Prepared by Melissa Griffin and David F. Zierden. Thanks to A. Griffin and L. Zuromski.
Florida Climate Center
The Florida State University
Average temperatures varied across the state in May. Average temperatures varied during May across the entire state (Table 1 and Appendix 1). Departures from normal ranged from -1.9˚F to 1.0˚F across Florida, though most locations in the state had below normal temperatures. May 2013 was the 3rd coldest at Jacksonville, the 6th coldest in Gainesville, and the 9th coldest in Pensacola. At the beginning of the month, many low maximum and minimum temperatures were tied or broken, with a record at Plant City on the 7th that tied with the previous record set back in 1898 (Appendix 2). By the end of the month, more high minimum and maximum temperatures were either tied or broken, as the weather pattern returned to a typical regime for the beginning of June.
Table 1: May average temperatures and departures from normal (°F) for selected cities.
Rainfall totals varied across the state in May. Rainfall totals across the state varied in May (Table 2). Portions of northeast and south Florida, along with localized places in the interior of the peninsula, recorded above normal rainfall (up to and over 8 inches), while the Panhandle and Big Bend regions had 2 to 5 inches below normal precipitation (Figure 1). May was the 6th wettest on record at Fort Lauderdale (Appendix 1) and 7th wettest at Key West, while it was the 4th driest at Tallahassee and the 13th driest May on record at Pensacola. There were a few precipitation records broken during the month (Table 3), with one of those records dating back to 1882. Despite the excessive rainfall that eased drought in some areas, the spring dry season led to a re-introduction of drought classifications along the Panhandle.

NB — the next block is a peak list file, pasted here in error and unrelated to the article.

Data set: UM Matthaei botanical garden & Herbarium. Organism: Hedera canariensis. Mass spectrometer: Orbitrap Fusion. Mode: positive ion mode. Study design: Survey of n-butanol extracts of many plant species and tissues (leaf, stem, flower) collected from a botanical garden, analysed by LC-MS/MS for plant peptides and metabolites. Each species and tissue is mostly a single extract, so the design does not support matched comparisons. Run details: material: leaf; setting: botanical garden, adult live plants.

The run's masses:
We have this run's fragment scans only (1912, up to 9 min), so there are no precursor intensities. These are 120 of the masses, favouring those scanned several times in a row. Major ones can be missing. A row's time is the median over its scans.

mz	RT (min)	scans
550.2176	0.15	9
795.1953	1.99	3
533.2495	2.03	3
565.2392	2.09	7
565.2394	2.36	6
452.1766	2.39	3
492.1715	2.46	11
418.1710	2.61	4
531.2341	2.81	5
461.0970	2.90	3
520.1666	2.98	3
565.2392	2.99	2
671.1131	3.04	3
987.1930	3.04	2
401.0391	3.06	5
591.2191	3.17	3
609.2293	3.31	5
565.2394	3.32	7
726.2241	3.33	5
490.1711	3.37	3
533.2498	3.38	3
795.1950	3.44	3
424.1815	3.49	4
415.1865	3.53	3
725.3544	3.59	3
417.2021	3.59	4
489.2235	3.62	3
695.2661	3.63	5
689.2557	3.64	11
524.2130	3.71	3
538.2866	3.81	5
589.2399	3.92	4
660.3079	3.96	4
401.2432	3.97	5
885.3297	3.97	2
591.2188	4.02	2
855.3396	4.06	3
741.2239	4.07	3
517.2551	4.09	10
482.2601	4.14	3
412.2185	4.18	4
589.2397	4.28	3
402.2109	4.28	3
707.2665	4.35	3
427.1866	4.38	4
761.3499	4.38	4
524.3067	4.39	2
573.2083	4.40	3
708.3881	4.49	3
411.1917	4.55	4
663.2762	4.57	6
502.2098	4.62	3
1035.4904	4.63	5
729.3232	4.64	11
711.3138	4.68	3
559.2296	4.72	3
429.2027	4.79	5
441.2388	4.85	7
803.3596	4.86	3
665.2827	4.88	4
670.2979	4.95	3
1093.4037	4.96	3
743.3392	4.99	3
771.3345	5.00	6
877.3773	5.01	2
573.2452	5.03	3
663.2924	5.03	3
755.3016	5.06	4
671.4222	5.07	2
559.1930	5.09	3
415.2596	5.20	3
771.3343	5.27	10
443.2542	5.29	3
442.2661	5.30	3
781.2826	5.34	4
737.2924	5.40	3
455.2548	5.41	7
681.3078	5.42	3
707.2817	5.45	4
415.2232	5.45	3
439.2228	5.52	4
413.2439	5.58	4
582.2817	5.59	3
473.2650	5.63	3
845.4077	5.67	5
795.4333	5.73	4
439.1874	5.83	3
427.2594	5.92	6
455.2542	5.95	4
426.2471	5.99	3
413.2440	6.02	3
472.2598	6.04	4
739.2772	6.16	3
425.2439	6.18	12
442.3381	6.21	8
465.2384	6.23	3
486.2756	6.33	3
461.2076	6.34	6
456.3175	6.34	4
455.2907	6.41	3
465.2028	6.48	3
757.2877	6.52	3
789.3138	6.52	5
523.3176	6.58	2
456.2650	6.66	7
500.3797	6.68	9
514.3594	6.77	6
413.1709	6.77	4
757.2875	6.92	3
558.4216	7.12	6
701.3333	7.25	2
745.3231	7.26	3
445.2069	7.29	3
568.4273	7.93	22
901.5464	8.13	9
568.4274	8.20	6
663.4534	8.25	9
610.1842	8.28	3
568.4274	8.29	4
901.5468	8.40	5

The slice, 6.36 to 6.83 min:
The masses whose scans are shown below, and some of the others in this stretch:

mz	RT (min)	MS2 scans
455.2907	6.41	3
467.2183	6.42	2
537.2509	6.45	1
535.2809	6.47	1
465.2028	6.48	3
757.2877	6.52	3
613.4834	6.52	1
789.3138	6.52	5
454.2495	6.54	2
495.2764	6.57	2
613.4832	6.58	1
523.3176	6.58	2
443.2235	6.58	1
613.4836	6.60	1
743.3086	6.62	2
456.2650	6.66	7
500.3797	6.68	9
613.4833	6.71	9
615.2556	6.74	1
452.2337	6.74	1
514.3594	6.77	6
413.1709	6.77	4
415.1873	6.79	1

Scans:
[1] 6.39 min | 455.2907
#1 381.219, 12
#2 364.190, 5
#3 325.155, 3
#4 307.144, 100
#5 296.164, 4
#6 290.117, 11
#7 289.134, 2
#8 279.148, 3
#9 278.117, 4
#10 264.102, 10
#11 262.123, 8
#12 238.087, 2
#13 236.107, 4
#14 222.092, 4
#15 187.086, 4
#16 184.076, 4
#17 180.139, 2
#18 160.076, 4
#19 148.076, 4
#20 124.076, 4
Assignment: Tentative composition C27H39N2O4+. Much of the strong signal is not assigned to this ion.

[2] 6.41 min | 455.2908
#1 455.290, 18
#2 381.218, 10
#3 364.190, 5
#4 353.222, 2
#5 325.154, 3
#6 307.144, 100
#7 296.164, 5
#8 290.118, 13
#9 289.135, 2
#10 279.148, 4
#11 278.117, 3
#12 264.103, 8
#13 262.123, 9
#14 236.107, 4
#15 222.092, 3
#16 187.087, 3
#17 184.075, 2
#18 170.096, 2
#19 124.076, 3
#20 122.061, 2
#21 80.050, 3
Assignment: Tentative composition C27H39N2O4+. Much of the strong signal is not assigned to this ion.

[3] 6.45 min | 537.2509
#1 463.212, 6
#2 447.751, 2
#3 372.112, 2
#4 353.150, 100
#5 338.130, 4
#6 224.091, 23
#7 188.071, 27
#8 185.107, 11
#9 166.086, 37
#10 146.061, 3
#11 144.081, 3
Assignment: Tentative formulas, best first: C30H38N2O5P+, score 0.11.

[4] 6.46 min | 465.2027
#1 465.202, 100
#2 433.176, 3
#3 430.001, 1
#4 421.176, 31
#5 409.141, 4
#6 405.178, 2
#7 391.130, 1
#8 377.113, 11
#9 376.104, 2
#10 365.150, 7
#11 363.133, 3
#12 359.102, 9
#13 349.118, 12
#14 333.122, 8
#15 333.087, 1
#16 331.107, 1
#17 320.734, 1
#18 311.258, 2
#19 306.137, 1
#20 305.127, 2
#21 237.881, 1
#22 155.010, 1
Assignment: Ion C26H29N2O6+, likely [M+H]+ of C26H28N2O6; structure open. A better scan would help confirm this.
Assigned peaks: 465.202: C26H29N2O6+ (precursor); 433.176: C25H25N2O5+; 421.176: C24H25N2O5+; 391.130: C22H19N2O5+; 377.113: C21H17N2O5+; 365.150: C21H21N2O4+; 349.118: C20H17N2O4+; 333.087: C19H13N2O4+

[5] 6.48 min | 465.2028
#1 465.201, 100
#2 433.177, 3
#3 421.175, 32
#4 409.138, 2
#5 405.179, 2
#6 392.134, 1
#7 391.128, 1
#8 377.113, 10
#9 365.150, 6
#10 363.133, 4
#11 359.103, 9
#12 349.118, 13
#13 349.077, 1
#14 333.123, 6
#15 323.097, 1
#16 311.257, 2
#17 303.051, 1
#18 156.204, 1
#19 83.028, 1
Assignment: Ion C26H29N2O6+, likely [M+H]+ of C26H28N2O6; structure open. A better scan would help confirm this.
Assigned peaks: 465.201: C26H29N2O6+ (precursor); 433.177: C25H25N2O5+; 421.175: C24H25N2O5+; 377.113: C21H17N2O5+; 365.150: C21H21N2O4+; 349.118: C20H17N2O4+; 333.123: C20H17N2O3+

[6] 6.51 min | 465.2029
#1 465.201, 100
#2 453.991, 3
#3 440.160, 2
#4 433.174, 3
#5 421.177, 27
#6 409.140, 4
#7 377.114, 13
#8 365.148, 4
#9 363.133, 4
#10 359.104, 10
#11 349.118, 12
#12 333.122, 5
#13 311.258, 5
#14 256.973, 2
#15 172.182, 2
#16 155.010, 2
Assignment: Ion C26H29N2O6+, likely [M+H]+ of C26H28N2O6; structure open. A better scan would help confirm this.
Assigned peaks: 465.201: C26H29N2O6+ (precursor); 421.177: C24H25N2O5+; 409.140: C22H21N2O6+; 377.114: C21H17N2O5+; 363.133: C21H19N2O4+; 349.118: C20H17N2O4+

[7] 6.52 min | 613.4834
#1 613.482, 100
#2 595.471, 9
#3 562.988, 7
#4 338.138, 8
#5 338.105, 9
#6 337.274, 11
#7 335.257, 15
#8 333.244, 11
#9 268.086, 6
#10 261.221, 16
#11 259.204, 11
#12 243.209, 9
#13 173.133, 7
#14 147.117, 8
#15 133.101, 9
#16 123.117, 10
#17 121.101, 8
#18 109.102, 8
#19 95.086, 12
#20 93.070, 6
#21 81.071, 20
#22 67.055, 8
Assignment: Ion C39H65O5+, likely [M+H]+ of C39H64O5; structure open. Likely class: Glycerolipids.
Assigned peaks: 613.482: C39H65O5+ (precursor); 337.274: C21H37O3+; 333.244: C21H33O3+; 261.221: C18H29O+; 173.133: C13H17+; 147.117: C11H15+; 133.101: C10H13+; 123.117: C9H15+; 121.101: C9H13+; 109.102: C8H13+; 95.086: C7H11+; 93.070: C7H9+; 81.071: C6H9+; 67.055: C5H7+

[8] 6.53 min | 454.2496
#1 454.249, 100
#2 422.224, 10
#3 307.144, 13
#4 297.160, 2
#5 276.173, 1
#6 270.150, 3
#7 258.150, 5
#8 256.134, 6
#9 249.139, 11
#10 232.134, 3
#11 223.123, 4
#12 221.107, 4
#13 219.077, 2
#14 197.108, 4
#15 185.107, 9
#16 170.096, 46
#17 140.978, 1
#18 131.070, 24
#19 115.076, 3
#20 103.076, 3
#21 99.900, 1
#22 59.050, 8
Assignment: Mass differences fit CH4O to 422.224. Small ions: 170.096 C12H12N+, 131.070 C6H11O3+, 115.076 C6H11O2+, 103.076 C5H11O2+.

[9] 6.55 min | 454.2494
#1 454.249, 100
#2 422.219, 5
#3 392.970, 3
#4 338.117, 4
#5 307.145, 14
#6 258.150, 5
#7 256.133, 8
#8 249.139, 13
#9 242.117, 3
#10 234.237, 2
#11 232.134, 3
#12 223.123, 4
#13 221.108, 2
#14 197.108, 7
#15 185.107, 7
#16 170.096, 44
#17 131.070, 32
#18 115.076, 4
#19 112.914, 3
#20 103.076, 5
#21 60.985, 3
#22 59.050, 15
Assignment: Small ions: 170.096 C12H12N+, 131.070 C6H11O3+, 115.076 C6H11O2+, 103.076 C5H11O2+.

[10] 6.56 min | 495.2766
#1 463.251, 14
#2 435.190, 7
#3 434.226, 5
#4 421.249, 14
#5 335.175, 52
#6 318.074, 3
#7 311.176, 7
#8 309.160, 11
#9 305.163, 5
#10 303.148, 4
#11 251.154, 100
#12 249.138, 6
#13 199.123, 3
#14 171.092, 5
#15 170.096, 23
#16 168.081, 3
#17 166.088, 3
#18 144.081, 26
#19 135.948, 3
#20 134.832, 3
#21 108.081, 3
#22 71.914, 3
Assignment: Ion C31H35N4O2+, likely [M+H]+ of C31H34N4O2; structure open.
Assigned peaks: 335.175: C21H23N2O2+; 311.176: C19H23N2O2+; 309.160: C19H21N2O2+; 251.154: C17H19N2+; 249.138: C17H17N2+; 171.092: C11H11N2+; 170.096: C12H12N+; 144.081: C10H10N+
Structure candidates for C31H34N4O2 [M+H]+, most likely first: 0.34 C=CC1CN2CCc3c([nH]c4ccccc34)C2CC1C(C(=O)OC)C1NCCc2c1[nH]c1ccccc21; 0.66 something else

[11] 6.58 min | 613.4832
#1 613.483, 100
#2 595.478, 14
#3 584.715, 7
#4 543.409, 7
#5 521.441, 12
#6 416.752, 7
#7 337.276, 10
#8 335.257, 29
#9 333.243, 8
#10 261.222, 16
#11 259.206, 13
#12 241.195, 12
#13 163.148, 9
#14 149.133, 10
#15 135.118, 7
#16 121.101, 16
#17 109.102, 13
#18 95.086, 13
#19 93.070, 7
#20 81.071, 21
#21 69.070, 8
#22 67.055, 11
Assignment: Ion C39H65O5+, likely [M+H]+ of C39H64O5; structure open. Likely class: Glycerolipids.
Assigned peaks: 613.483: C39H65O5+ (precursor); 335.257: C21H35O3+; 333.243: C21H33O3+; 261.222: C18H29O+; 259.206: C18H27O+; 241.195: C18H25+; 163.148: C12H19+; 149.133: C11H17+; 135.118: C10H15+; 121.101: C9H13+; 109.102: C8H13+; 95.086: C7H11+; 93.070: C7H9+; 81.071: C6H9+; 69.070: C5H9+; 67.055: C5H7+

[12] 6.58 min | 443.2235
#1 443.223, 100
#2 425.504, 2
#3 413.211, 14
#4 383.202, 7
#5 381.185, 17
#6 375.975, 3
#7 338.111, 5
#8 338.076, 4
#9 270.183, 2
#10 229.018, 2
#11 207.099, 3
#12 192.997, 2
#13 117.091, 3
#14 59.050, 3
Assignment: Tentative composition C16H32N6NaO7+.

Table 2: May precipitation totals and departures from normal (inches) for selected cities.
Table 3: Select daily rainfall records (inches) broken during May (compiled from NOAA, NWS).
Figure 1: A graphical depiction of the monthly rainfall departure from normal (inches) for May is given in the figure below (courtesy of NOAA, NWS).
ENSO-neutral conditions continue in the Pacific. As of June 3rd, neutral ENSO conditions continue to be reported for the equatorial Pacific. Equatorial sea surface temperatures (SST) are near average across the western and central Pacific Ocean and below average in the eastern Pacific. ENSO-neutral conditions are favored to continue through summer 2013. The Climate Prediction Center (CPC) predicts above normal temperatures for the state and they are also predicting above normal precipitation for the Panhandle and normal precipitation for the rest of Florida through August.